High school is the ideal place to start informing them as they will be better equipped to understand what is being explained to them

I agree that small children don't have prejudices.  They are learnt either from peer groups or parents/grandparents.

As for your granddaughter, I am not going to suggest that she is trans, and I would not even refer to her as a "tomboy".  If, however, she started coming to you asking why she was not like the boys then perhaps you would agree that there is need for a conversation?  Even at that point if she said she wanted to be a boy I would not be suggesting anything more radical than giving her support and space to discuss her feelings.  

If you were to "punish" her or scold her for having those feelings it will have a negative effect on your relationship with her.

In all likelihood though your granddaughter is just a typical child who sees boys and girls as equals with no real concern over who she plays with.  Wouldn't it be a better world if we could all just accept each other like children do?

 

  • Like 1

Share this post


Link to post
Share on other sites
54 minutes ago, RIchard Britten said:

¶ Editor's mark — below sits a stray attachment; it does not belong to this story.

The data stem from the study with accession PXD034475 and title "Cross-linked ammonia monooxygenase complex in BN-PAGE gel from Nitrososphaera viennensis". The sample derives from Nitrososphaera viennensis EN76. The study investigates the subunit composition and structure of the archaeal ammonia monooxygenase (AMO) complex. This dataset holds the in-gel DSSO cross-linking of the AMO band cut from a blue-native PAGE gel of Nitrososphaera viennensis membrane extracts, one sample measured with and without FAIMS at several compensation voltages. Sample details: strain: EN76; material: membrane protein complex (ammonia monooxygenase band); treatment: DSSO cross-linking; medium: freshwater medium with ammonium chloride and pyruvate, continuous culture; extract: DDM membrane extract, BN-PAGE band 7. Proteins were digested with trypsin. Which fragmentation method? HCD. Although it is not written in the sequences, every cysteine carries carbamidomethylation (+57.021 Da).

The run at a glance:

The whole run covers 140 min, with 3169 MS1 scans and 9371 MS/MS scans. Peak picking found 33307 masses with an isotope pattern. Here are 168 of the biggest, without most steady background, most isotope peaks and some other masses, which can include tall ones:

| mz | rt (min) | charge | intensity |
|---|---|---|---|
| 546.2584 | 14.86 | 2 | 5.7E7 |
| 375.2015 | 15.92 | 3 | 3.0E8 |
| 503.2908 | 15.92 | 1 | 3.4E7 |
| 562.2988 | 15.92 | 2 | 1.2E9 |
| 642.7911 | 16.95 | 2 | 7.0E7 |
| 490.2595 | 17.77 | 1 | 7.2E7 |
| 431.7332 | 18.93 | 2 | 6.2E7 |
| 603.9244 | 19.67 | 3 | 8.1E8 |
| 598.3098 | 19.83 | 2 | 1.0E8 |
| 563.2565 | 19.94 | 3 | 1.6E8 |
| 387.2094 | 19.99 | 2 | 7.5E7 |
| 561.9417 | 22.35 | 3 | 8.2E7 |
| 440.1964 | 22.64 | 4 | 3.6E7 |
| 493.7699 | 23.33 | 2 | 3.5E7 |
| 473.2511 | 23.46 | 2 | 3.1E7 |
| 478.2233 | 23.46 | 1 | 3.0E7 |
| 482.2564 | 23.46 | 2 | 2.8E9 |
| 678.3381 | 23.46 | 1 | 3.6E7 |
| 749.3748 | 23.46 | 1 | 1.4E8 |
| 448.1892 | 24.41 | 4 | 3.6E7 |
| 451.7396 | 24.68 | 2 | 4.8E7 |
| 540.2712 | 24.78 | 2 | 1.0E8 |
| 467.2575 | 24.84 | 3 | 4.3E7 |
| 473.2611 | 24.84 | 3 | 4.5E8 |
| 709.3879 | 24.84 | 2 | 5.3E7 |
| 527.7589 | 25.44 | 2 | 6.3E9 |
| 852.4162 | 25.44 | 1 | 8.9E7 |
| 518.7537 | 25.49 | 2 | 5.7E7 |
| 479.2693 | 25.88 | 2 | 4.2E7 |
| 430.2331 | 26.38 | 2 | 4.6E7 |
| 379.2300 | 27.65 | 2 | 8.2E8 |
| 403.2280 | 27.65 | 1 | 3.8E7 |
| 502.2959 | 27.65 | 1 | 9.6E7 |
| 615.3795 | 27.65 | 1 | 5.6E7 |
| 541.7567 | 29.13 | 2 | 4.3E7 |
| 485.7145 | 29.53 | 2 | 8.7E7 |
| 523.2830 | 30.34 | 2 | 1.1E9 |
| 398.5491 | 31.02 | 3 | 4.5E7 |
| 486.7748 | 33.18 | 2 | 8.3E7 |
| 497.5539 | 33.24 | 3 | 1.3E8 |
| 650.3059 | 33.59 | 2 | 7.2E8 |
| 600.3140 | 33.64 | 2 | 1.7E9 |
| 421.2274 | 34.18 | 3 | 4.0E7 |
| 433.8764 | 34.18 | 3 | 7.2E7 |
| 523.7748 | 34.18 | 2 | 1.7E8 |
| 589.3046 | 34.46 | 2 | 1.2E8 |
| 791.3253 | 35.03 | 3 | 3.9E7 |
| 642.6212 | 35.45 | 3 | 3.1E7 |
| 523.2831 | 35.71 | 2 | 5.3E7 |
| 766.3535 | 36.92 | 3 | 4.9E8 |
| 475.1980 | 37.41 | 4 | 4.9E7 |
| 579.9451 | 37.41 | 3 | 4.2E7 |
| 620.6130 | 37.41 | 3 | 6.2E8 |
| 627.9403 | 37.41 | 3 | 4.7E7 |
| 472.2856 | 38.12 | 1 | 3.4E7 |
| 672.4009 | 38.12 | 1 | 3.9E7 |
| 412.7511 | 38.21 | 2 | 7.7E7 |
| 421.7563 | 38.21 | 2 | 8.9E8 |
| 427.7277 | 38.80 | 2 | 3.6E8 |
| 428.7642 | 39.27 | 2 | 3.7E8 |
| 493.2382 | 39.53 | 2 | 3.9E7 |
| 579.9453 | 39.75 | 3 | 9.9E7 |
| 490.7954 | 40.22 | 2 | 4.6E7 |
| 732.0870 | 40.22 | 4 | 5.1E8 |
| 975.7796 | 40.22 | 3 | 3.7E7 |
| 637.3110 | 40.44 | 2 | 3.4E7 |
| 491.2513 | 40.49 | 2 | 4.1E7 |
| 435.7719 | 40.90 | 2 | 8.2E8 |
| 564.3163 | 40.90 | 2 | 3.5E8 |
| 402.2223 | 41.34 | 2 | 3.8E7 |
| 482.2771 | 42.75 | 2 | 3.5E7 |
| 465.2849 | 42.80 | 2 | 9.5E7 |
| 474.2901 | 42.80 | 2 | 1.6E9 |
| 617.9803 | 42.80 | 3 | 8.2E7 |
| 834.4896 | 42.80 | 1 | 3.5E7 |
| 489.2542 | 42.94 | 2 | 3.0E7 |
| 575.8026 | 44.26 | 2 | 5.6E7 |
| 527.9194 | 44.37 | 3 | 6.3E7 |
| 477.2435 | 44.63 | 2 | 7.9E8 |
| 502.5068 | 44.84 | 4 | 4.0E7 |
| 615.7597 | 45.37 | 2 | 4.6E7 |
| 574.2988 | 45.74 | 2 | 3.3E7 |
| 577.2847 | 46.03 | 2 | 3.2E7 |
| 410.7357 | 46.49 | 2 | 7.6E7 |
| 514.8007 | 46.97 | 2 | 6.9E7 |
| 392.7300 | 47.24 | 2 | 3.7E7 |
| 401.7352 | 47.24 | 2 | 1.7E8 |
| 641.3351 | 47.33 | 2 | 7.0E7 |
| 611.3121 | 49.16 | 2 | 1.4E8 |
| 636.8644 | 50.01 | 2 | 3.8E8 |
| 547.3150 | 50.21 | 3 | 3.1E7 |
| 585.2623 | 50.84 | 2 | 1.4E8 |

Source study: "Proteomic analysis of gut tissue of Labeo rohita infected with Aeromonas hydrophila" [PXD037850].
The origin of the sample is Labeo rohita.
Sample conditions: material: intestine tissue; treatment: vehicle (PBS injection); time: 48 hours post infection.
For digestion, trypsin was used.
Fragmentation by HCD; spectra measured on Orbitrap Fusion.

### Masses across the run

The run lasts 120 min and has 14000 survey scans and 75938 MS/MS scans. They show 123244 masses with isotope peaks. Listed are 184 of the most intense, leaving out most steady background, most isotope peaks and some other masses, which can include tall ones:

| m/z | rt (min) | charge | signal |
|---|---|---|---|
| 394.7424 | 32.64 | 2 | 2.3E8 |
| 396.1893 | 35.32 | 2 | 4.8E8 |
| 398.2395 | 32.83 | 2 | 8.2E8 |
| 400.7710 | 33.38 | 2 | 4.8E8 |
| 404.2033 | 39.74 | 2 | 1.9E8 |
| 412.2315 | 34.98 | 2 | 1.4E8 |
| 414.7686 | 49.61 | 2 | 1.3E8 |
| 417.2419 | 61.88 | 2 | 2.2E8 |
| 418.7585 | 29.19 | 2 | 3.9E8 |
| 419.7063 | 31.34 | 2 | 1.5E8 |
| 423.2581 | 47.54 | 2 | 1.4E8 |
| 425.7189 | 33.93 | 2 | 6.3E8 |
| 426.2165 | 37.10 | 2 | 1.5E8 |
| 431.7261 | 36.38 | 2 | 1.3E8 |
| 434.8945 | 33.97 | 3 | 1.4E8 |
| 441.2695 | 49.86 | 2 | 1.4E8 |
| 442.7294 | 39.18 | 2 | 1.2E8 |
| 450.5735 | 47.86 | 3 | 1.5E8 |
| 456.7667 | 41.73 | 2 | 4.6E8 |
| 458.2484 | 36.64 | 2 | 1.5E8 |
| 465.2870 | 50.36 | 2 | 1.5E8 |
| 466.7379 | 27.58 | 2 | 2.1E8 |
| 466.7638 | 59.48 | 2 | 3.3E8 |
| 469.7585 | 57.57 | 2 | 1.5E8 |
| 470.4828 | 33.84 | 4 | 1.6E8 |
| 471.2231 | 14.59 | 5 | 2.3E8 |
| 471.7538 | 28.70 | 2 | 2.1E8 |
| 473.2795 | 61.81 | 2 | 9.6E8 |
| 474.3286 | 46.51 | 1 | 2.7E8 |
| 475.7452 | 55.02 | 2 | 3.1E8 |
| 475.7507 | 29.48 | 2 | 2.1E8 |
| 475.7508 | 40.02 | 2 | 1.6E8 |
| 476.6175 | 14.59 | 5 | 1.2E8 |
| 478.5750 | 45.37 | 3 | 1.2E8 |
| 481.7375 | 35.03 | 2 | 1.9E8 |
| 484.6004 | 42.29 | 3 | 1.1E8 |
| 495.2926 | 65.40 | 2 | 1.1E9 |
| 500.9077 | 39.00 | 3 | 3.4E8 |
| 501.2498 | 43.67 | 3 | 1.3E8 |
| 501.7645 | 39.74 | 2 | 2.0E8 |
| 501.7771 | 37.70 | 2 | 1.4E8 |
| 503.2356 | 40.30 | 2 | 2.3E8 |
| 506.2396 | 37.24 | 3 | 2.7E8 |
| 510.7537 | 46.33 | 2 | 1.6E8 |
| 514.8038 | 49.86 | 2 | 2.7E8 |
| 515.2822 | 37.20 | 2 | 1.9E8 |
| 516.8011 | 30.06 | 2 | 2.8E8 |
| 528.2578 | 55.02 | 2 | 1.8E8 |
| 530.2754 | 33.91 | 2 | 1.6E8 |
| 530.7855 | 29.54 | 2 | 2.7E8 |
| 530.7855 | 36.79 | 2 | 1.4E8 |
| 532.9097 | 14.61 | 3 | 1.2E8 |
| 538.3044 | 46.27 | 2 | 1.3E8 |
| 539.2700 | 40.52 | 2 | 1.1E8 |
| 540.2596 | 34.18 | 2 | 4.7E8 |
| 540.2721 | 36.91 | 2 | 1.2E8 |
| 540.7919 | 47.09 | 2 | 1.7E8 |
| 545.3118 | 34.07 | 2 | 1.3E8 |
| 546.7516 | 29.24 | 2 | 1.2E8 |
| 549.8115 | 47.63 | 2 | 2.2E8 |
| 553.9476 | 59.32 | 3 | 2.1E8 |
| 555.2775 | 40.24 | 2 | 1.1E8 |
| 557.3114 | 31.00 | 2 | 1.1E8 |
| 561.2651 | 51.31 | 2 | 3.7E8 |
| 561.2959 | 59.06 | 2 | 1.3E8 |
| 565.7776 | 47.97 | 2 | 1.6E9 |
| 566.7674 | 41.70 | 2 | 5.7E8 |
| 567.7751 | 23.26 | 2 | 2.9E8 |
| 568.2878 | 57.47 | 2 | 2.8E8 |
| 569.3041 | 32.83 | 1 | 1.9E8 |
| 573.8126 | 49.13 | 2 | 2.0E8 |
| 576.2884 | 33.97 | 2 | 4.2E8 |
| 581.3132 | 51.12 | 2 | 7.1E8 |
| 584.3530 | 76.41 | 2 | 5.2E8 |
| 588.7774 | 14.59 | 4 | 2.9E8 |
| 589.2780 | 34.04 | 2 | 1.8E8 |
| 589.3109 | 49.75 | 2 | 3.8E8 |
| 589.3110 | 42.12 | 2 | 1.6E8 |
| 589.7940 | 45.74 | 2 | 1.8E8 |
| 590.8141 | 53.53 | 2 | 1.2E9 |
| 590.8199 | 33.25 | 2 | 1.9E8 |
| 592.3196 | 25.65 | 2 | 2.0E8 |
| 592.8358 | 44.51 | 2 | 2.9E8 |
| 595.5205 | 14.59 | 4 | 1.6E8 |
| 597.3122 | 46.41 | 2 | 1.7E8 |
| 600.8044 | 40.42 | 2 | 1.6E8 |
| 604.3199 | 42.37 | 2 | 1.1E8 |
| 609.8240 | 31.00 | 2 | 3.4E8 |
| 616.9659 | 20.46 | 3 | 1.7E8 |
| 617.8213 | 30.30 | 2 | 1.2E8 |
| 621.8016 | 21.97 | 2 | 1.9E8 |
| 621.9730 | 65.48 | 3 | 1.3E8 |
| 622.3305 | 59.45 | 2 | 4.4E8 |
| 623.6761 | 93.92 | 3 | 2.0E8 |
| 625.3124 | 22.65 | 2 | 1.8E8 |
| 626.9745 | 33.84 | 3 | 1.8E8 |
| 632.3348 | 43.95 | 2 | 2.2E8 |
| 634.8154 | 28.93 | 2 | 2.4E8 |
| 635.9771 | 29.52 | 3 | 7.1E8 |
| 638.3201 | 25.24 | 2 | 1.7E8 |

Just out of interest, what was your parents views on gay people when you are school?

 

 

I have no idea, but given my mother's brother was gay, I would imagine very tolerant. Sorry to shatter any theories you may be harbouring

Share this post


Link to post
Share on other sites
1 minute ago, Neil Down said:

I have no idea, but given my mother's brother was gay, I would imagine very tolerant. Sorry to shatter any theories you may be harbouring

Not harbouring any "theories", just trying to find out (unsuccessfully after several pages) what is the actual problem you have with kids have relationship education at primary school and why you feel they should have to wait until their teens?

Share this post


Link to post
Share on other sites
1 minute ago, RIchard Britten said:

Not harbouring any "theories", just trying to find out (unsuccessfully after several pages) what is the actual problem you have with kids have relationship education at primary school and why you feel they should have to wait until their teens?

Maybe you are just stirring and looking for something that isn't there. After all, it is your modus operandi on this forum...